Reiss’ attempt at comparing society’s reaction between male circumcision and female circumcision is not only entirely off-base, but completely irrelevant. The practice of female circumcision is so blatantly cruel and unusual that comparing the two offers the opportunity for people to argue that female circumcision has ANY place religiously, culturally or medically in a society. … There is nothing medically necessary in maiming a young girl’s genitals (and preventing) her from EVER having a normal sexual experience. How dare he try to make such a comparison.
— Alexandra, Chicago
With the continued rise in HIV cases, I believe a compelling case now exists for circumcision. I am sure any recently infected intact male would, given the facts, wish he had been circumcised.
— Dain, Detroit
My husband was circumcised five years after we were married. Before he was circumcised he had a very heightened sense of sexual pleasure, and I very much enjoyed that with him, but after the procedure he was different sexually. He physically looked the same, except for that little bit of skin missing, but emotionally he was very reserved, and it took him quite some time to get used to his new circumstance. We never talk about it … but sexually we are very different, and I can tell he wishes he had never had the procedure done. I think that for babies, if you are going to do it, go ahead and have it done, maybe — but for 30-year-old men, I would say NO.
— Faye, California
My husband and I chose not to circumcise our boys (now 6 and 5). My husband is circumcised as are his older boys (18 and 14) from a previous marriage. We were concerned the boys might consider themselves “different,” (i.e., the locker room trauma), but we felt it was not our decision to make, it was theirs. ... If they choose to have a circumcision later in life they can. We did not want to have an unnecessary and irreversible procedure performed.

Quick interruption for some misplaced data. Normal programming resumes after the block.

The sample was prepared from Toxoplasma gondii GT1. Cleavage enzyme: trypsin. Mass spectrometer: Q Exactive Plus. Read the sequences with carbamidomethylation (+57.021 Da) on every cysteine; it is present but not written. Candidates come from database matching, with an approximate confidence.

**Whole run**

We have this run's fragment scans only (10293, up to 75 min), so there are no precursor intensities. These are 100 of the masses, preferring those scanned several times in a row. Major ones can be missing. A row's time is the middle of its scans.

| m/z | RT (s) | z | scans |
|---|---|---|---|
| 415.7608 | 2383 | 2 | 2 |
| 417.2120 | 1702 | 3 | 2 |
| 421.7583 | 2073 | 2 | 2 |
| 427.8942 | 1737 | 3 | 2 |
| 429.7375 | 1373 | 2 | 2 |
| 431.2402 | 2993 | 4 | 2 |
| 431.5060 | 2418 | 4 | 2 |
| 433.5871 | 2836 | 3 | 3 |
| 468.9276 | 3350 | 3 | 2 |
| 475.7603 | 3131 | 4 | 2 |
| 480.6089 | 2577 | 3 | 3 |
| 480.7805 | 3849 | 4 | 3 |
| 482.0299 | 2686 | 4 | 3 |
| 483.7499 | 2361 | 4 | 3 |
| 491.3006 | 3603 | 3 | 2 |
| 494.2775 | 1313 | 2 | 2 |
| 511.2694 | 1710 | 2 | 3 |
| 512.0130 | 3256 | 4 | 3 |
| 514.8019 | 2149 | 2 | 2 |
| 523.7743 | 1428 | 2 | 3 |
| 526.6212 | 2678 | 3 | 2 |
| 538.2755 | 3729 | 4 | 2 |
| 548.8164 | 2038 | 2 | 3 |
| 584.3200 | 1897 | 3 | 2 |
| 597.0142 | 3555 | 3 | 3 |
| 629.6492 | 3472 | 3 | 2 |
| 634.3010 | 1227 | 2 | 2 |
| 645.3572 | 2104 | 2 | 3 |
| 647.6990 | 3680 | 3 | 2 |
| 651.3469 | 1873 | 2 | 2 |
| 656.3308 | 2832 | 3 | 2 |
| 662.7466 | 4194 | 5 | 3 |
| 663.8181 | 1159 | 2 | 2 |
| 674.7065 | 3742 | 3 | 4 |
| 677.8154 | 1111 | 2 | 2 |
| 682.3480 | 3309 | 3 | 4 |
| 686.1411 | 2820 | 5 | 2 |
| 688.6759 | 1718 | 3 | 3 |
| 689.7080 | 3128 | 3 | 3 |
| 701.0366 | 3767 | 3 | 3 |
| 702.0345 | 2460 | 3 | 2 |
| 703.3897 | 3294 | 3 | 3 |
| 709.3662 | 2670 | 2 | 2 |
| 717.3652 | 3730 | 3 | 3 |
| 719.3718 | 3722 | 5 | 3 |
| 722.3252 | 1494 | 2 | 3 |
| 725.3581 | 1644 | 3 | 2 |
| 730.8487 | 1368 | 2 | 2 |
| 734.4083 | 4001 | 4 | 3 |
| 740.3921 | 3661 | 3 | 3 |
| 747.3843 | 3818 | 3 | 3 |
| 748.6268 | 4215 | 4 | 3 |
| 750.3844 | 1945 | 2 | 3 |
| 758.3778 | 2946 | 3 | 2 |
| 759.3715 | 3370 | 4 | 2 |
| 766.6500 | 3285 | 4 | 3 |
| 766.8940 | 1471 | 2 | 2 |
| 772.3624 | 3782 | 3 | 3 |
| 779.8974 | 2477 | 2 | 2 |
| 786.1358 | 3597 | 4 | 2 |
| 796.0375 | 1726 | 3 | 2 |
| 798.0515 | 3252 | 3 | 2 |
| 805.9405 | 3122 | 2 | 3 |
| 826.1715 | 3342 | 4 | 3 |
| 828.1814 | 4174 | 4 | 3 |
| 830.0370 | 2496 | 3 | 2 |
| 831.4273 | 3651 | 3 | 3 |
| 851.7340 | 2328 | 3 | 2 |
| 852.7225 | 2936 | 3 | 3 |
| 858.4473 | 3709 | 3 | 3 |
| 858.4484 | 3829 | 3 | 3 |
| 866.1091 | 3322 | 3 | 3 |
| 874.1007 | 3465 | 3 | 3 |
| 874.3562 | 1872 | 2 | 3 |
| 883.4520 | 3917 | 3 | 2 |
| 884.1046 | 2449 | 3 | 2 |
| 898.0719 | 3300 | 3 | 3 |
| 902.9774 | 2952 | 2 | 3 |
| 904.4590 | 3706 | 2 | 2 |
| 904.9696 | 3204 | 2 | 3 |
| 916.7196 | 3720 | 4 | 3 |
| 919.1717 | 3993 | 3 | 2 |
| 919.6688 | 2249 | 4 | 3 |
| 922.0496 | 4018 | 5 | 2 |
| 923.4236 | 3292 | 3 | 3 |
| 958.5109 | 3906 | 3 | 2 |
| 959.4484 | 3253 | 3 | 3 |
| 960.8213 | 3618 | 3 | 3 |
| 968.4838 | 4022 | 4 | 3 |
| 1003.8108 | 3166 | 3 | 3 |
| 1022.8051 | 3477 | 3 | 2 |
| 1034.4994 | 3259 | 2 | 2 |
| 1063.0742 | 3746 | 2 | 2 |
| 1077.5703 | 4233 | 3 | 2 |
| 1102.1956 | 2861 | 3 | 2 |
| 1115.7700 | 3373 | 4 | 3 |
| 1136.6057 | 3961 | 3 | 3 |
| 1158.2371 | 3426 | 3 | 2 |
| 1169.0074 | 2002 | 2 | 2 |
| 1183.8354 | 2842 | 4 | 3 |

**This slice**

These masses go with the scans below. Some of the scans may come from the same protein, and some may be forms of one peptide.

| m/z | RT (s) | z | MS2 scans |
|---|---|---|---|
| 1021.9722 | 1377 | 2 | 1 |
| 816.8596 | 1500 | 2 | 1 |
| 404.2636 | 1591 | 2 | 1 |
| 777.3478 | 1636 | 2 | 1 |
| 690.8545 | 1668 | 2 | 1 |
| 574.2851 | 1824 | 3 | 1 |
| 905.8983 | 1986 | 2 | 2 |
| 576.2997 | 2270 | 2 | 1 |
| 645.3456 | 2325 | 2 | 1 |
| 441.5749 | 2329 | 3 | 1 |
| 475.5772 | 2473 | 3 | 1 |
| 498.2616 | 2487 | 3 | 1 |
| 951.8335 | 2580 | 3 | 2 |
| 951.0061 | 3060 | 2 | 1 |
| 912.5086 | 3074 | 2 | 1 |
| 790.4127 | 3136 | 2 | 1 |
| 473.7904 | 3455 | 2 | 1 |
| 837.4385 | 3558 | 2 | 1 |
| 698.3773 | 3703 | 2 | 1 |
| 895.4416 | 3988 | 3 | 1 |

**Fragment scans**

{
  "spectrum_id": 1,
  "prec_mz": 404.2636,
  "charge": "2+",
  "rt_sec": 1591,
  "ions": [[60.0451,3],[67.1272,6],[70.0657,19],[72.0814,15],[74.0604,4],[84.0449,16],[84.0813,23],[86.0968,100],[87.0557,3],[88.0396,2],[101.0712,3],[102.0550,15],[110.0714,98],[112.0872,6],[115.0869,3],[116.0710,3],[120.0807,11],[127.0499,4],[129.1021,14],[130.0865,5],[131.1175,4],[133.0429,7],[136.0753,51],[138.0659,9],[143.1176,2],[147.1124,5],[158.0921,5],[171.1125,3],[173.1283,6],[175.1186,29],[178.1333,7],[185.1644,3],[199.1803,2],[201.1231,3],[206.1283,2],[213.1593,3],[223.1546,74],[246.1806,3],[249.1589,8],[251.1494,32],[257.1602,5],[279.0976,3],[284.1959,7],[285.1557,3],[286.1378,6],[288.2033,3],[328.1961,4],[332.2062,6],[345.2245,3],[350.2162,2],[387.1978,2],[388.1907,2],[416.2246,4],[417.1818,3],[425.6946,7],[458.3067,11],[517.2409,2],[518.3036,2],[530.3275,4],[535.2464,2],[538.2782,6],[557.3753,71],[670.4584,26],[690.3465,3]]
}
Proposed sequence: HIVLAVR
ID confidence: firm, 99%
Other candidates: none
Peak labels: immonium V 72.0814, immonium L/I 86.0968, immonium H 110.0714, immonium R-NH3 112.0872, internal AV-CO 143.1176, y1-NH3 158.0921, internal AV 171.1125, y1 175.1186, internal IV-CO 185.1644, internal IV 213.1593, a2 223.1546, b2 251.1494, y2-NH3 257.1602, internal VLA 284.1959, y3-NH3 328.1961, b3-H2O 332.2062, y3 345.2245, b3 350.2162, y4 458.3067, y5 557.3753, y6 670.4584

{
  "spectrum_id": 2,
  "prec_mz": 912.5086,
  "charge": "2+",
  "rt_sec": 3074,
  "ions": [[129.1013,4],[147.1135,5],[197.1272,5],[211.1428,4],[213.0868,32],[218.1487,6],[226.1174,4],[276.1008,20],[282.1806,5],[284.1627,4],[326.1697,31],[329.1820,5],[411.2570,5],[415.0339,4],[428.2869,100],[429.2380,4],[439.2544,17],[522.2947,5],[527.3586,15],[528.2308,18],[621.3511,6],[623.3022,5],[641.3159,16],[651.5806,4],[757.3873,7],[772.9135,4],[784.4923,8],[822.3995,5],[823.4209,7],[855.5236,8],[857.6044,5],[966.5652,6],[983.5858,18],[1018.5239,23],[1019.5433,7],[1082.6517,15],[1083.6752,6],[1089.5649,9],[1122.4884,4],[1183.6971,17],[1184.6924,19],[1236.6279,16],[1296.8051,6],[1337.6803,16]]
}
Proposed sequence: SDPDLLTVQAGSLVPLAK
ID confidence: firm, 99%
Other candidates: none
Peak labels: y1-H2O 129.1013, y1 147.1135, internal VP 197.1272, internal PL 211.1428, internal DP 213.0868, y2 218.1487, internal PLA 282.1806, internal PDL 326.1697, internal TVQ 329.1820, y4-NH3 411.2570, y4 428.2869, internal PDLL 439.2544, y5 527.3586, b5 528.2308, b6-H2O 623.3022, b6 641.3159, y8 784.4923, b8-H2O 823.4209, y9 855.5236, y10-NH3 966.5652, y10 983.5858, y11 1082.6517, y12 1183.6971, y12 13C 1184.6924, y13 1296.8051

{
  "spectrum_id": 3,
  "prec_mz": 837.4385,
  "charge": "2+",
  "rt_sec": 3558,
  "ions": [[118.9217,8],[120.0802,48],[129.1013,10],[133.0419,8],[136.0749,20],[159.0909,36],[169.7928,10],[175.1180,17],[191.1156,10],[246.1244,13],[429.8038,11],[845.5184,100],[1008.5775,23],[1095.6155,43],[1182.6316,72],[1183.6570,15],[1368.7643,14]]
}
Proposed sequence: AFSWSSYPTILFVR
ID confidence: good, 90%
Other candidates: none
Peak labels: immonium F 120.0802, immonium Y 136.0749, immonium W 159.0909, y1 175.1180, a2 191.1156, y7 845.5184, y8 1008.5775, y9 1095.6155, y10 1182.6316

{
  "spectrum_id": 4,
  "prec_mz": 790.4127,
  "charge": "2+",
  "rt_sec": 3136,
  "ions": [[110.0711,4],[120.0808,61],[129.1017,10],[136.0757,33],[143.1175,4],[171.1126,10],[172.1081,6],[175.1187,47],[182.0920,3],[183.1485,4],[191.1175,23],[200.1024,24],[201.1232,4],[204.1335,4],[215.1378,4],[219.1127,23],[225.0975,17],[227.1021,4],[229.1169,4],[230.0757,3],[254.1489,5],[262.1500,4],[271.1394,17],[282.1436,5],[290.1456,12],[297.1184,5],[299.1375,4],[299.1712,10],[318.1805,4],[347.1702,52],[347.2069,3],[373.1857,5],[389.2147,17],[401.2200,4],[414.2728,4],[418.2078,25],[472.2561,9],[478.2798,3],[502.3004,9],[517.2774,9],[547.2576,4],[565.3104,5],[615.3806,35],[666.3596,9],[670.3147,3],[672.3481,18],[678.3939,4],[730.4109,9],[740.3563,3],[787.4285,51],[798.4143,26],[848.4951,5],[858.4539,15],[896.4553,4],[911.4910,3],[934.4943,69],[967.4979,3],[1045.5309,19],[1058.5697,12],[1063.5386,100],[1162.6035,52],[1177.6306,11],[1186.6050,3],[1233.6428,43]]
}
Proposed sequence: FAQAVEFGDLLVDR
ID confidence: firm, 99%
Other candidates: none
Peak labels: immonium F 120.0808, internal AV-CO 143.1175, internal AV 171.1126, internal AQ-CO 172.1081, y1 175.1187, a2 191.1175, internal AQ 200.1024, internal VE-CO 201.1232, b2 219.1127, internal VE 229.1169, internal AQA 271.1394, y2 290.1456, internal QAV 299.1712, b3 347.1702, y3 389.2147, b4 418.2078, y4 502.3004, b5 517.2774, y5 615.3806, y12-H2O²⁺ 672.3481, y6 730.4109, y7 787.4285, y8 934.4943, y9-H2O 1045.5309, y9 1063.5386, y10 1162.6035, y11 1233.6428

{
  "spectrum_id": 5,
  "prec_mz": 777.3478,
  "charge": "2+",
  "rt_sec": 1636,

— Emily, St. Louis, Mo.
Circumcision should be the choice of the boy after he becomes an adult, with no exemptions for religion. What if the boy grows up into an adult who changes to another religion or atheism that does not require circumcision? Then his right to keep the whole body he was born with has been violated.
— Brian, Nashville
Got to love the “intactivists.” Parents have no rights to determine what is best for their child in the intactivist view. What we need is government intervention since parents are too stupid to determine what is best for their child. I would point out, too, that God told the Hebrews to do circumcision because of the health benefits. … But, again, we need others to tell us all what to do. Certainly not enough of that these days, is there?
— Jim, Huntsville, Ala.
I elected not to have my son circumcised 10 years ago. I think it unnecessary, and also during my pregnancy I heard of some botched circumcisions. … Circumcision just seems to be a way for doctors to get easy money. When I informed the hospital that we wouldn’t be doing this to our son, they tried to scare me into it by signing all kinds of forms. I guess they thought that would intimidate me, but of course it didn’t.
— Cindy, Jackson, Miss.
As an expectant mother of my first son, my husband and I never considered not circumcising our son. It was not a health issue that prompted our decision; it was the issue of imagining our son in the locker room in high school and being the only boy with an “odd-looking” penis. High school is tough enough without the added pressure of having an abnormality on your genitals. Circumcision has been going on for years and all men live through it. To us, there is no decision to be made.
— Nikki, Peoria, Ill.
It’s simple. Let the males decide for themselves at adulthood and statistics would have validity. The guess here is the percentages might change.
— MGS, Troy, Mich.